Law's resignation is long overdue. He is still a Cardinal, however. It's time for him to leave the priesthood altogether, go to court and tell the truth, go to jail and then people will see him as redeemed. As long as he continues down the trail of "I don't remember - I didn't know - My records we're poorly kept - I have no recollection" then he won't be redeemed in our eyes nor in the eyes of God. He knew all these many years what was going on, and he was aiding and abetting the priests by sending them to different parishes with letters of recommendation. I used to have great respect for priests, but that respect is now long gone.

Lucy, Novi


I must say God will forgive us all no matter what the sin. Cardinal Law is not the only one at fault. We must begin to look at how the catholic religion forbids a healthy sex relationship between adults. This is not normal. It is time for a change.

HATTIE, RANDOLPH


This should just be the beginning, not the end. The catholic church is just another organized crime family and needs to be investigated and prosecuted as such. In case all you catholic faithful are wondering how it ever came to this, reflect on all your years of blind, uncritical, absolute faith in the men in robes and the medieval spells they chanted; think of all the cops who helped cover this up; look at the state legislature which repeatedly passed up opportunites to make it easier to prosecute the church and its clergy; and don't forget the Globe and the Herald, who until very recently were just as much a part of the coverup as anyone else. Many former catholics like myself have been trying for years to call attention to the hypocrisy and moral bankrupcy of the church. It's tragic that it takes a crisis of this magnitude to open the eyes of the brainwashed faithful.

Jerry, Brookline


fieldwrap@boston.com 12/13/2002 03:02 PM

Brian, Chesapeake, VA


There is something rotten to the core in the Catholic Church, all around the world (Ireland, England, France, Germany, Australia, South Africa and Brazil) there are stories about priests and nuns molesting the most vulnerable people in their community - the children. Sadly it turns out that there is an institutional mindset about the whole situation. Ignore, deflect, deny, and repeat as necessary. The fact that these events are not isolated means that ultimately the pope is also responsible. Unfortunately the church also has a 2000-year history of hypocrisy and arrogance and is morally bankrupt. Reports of the church declaring bankruptcy are offensive, I donít believe that the diocese should declare bankruptcy - not until after it has sold off all the property it owns and has mortgaged every church it has. The church has a moral obligation to see to the needs of its victims. The pain this institution has inflicted en-mass must be addressed before anything else can be done. I stopped being a catholic many years ago, the churchís dictates and dogma are out of step with normal life, and now I feel that every Cardinal, bishop and monsignor should be indicted f or conspiracy and accessory before and after a crime. Because when Bernie-above-the-Law let these priests return to a parish, he must have known that this would happen again. I also stopped being religious because this problem is not isolated to the Catholic Church. There are stories in every religion; in each one some leaders are the least worthy of leading. Itís just that the Catholic Church banked up decades of sin in a blanket of silence but now like a boil everything has burst out.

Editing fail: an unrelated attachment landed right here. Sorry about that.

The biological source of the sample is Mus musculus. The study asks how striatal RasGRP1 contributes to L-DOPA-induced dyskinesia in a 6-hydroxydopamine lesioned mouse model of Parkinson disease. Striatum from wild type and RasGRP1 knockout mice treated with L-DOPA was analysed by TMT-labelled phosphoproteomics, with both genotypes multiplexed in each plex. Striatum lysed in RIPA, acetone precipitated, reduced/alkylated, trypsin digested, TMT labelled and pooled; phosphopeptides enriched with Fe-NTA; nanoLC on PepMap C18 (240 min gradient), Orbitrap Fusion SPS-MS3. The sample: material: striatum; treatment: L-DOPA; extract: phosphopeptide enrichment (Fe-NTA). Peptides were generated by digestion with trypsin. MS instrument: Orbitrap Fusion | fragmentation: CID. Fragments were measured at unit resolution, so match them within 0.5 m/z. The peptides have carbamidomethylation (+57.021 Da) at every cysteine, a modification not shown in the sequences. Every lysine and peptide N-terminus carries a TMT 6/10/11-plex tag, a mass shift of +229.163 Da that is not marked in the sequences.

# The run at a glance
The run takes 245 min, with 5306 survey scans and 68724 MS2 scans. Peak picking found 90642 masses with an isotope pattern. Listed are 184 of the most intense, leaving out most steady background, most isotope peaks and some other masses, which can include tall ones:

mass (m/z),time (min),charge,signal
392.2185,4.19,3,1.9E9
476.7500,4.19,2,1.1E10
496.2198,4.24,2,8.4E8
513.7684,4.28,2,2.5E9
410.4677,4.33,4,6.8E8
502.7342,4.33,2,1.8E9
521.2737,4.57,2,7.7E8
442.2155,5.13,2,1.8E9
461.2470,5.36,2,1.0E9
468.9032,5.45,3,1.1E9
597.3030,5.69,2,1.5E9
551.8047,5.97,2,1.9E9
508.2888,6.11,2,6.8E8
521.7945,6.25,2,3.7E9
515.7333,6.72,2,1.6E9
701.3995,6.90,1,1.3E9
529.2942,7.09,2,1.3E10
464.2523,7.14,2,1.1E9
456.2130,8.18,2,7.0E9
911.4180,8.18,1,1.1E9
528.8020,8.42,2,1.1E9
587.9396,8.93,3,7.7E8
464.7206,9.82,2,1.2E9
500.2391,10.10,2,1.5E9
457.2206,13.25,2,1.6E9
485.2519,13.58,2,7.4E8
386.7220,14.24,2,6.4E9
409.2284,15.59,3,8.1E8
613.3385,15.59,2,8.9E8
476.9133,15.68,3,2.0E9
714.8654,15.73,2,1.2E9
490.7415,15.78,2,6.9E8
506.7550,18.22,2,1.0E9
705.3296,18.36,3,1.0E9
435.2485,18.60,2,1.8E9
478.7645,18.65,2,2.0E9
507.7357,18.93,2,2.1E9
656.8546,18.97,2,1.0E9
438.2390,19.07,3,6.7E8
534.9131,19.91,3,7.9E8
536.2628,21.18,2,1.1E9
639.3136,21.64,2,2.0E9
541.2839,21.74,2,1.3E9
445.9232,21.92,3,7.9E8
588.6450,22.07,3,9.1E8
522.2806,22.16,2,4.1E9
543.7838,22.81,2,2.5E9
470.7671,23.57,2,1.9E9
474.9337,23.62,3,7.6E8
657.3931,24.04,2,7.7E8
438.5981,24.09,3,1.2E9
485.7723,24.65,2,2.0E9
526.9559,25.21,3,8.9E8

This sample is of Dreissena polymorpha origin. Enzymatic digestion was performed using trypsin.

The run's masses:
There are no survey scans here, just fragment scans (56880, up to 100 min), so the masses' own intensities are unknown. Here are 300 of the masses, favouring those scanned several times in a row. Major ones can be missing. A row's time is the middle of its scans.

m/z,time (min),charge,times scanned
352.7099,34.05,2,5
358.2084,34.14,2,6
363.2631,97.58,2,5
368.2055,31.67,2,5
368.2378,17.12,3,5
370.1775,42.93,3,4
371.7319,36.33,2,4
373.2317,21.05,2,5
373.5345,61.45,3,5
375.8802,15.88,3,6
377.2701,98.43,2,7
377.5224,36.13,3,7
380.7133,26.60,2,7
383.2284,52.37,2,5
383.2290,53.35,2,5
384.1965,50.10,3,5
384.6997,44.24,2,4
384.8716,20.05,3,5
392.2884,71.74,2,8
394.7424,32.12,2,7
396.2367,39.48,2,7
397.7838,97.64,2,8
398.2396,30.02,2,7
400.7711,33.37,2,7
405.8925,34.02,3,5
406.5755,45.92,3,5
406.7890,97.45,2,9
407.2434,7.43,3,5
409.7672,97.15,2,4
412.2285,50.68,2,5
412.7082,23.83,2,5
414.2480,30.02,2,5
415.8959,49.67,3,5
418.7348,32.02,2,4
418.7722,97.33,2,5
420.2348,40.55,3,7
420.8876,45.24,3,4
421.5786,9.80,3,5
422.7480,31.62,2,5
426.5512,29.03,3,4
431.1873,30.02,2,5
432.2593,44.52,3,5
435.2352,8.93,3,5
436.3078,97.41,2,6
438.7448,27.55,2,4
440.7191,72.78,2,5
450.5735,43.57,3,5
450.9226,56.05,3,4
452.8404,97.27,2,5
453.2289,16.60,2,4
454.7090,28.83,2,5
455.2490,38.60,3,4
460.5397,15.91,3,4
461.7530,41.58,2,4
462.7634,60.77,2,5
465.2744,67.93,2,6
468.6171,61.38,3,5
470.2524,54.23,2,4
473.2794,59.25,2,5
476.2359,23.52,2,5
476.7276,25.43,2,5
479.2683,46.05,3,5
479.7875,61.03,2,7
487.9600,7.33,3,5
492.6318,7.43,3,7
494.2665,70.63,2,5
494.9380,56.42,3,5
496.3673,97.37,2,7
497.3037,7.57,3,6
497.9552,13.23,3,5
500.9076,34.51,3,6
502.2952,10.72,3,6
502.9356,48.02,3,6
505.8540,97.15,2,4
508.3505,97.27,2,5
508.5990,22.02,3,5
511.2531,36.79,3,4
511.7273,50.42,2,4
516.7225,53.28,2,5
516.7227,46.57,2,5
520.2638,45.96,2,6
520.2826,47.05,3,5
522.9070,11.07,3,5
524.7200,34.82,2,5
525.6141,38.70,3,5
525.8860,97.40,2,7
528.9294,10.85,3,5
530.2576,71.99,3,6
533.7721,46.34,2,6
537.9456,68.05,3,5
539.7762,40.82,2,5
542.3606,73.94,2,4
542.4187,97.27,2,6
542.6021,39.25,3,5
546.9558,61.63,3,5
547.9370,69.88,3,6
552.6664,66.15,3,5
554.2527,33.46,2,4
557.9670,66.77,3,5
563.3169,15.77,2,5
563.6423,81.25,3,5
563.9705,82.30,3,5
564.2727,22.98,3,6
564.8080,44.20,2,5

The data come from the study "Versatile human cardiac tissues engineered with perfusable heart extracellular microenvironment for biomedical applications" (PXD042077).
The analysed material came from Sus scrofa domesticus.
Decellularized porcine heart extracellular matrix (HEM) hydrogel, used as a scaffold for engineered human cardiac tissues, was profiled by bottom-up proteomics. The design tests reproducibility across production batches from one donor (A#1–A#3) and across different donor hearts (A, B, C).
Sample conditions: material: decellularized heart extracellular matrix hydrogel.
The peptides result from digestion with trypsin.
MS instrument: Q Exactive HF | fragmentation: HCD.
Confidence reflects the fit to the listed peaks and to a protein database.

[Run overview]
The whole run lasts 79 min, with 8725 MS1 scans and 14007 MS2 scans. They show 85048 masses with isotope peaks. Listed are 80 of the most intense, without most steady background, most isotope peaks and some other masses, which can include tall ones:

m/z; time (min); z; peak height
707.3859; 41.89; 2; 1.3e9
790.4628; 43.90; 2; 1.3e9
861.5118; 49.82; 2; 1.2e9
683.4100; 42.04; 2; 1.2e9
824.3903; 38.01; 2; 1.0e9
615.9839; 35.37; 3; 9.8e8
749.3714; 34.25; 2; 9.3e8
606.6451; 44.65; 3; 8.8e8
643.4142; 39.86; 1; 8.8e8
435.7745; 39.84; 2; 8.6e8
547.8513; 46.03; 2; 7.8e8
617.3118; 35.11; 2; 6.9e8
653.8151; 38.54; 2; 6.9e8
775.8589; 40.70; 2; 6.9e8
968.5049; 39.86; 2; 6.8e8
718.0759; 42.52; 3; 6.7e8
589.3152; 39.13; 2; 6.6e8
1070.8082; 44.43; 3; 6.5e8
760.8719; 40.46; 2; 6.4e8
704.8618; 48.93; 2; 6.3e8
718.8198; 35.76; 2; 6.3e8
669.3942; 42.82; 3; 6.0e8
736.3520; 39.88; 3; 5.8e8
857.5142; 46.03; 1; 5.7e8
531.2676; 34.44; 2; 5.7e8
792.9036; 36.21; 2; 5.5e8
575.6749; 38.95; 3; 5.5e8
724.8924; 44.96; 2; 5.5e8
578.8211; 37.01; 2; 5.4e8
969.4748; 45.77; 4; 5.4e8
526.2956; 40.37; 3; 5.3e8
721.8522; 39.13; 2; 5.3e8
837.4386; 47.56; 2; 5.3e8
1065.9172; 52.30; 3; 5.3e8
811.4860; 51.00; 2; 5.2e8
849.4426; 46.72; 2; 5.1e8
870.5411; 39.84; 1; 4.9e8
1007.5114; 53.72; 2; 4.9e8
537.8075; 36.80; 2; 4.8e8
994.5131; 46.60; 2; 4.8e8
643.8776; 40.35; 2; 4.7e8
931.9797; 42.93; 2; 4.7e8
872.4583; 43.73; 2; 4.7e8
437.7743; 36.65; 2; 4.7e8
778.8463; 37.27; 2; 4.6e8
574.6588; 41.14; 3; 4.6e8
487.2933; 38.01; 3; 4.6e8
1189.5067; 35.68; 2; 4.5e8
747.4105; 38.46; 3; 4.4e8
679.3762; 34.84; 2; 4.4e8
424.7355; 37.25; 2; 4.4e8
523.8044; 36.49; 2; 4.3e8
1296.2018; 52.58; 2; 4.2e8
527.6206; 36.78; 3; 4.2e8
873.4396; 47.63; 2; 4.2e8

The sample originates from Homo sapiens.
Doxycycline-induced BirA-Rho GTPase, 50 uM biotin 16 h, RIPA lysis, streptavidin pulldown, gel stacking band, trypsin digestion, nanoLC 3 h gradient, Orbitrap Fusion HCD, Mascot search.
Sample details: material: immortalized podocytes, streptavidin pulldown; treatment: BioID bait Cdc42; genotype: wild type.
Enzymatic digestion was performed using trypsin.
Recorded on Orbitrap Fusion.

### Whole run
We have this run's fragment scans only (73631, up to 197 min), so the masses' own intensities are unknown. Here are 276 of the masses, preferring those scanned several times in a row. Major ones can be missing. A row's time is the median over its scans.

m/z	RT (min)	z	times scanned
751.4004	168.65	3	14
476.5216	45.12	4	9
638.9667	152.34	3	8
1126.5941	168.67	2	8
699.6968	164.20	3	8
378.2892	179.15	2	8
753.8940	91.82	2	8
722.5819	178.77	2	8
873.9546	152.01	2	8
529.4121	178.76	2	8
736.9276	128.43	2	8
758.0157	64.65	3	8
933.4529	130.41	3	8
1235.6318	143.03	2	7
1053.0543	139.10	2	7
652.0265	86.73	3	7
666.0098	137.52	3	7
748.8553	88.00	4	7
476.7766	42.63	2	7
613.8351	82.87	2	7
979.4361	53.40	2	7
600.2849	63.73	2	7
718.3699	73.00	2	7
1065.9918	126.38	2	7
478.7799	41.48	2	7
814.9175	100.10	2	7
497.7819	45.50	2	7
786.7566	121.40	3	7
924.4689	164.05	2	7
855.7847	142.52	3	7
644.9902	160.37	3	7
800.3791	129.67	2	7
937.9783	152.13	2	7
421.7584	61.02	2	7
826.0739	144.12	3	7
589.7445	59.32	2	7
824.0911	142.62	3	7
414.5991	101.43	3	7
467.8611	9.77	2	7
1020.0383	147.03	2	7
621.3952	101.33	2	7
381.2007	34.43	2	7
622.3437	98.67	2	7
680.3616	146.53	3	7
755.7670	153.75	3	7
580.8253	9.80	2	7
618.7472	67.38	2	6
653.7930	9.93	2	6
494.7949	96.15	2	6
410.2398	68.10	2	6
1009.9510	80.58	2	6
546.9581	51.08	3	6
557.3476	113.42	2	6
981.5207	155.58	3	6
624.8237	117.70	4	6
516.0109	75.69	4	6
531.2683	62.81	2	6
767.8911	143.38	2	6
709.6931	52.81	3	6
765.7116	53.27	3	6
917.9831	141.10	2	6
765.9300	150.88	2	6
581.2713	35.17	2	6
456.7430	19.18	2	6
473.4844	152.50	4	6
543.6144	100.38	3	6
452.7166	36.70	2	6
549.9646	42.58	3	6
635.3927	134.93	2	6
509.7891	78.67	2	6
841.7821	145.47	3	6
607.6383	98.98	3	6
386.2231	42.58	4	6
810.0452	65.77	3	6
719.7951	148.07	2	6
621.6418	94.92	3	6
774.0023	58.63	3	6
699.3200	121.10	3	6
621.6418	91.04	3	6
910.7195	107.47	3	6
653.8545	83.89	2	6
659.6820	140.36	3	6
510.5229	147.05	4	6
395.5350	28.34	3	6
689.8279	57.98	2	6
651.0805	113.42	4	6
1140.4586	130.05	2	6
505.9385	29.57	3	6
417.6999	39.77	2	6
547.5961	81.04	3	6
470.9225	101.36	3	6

Mike, Framingham


Each and every one of us is a Child of God, forgive and so you shall be forgiven. Cast the first stone he without sin. Pray for the victims, who in turn might have abused others because they were abused.

One of God's Children, Waltham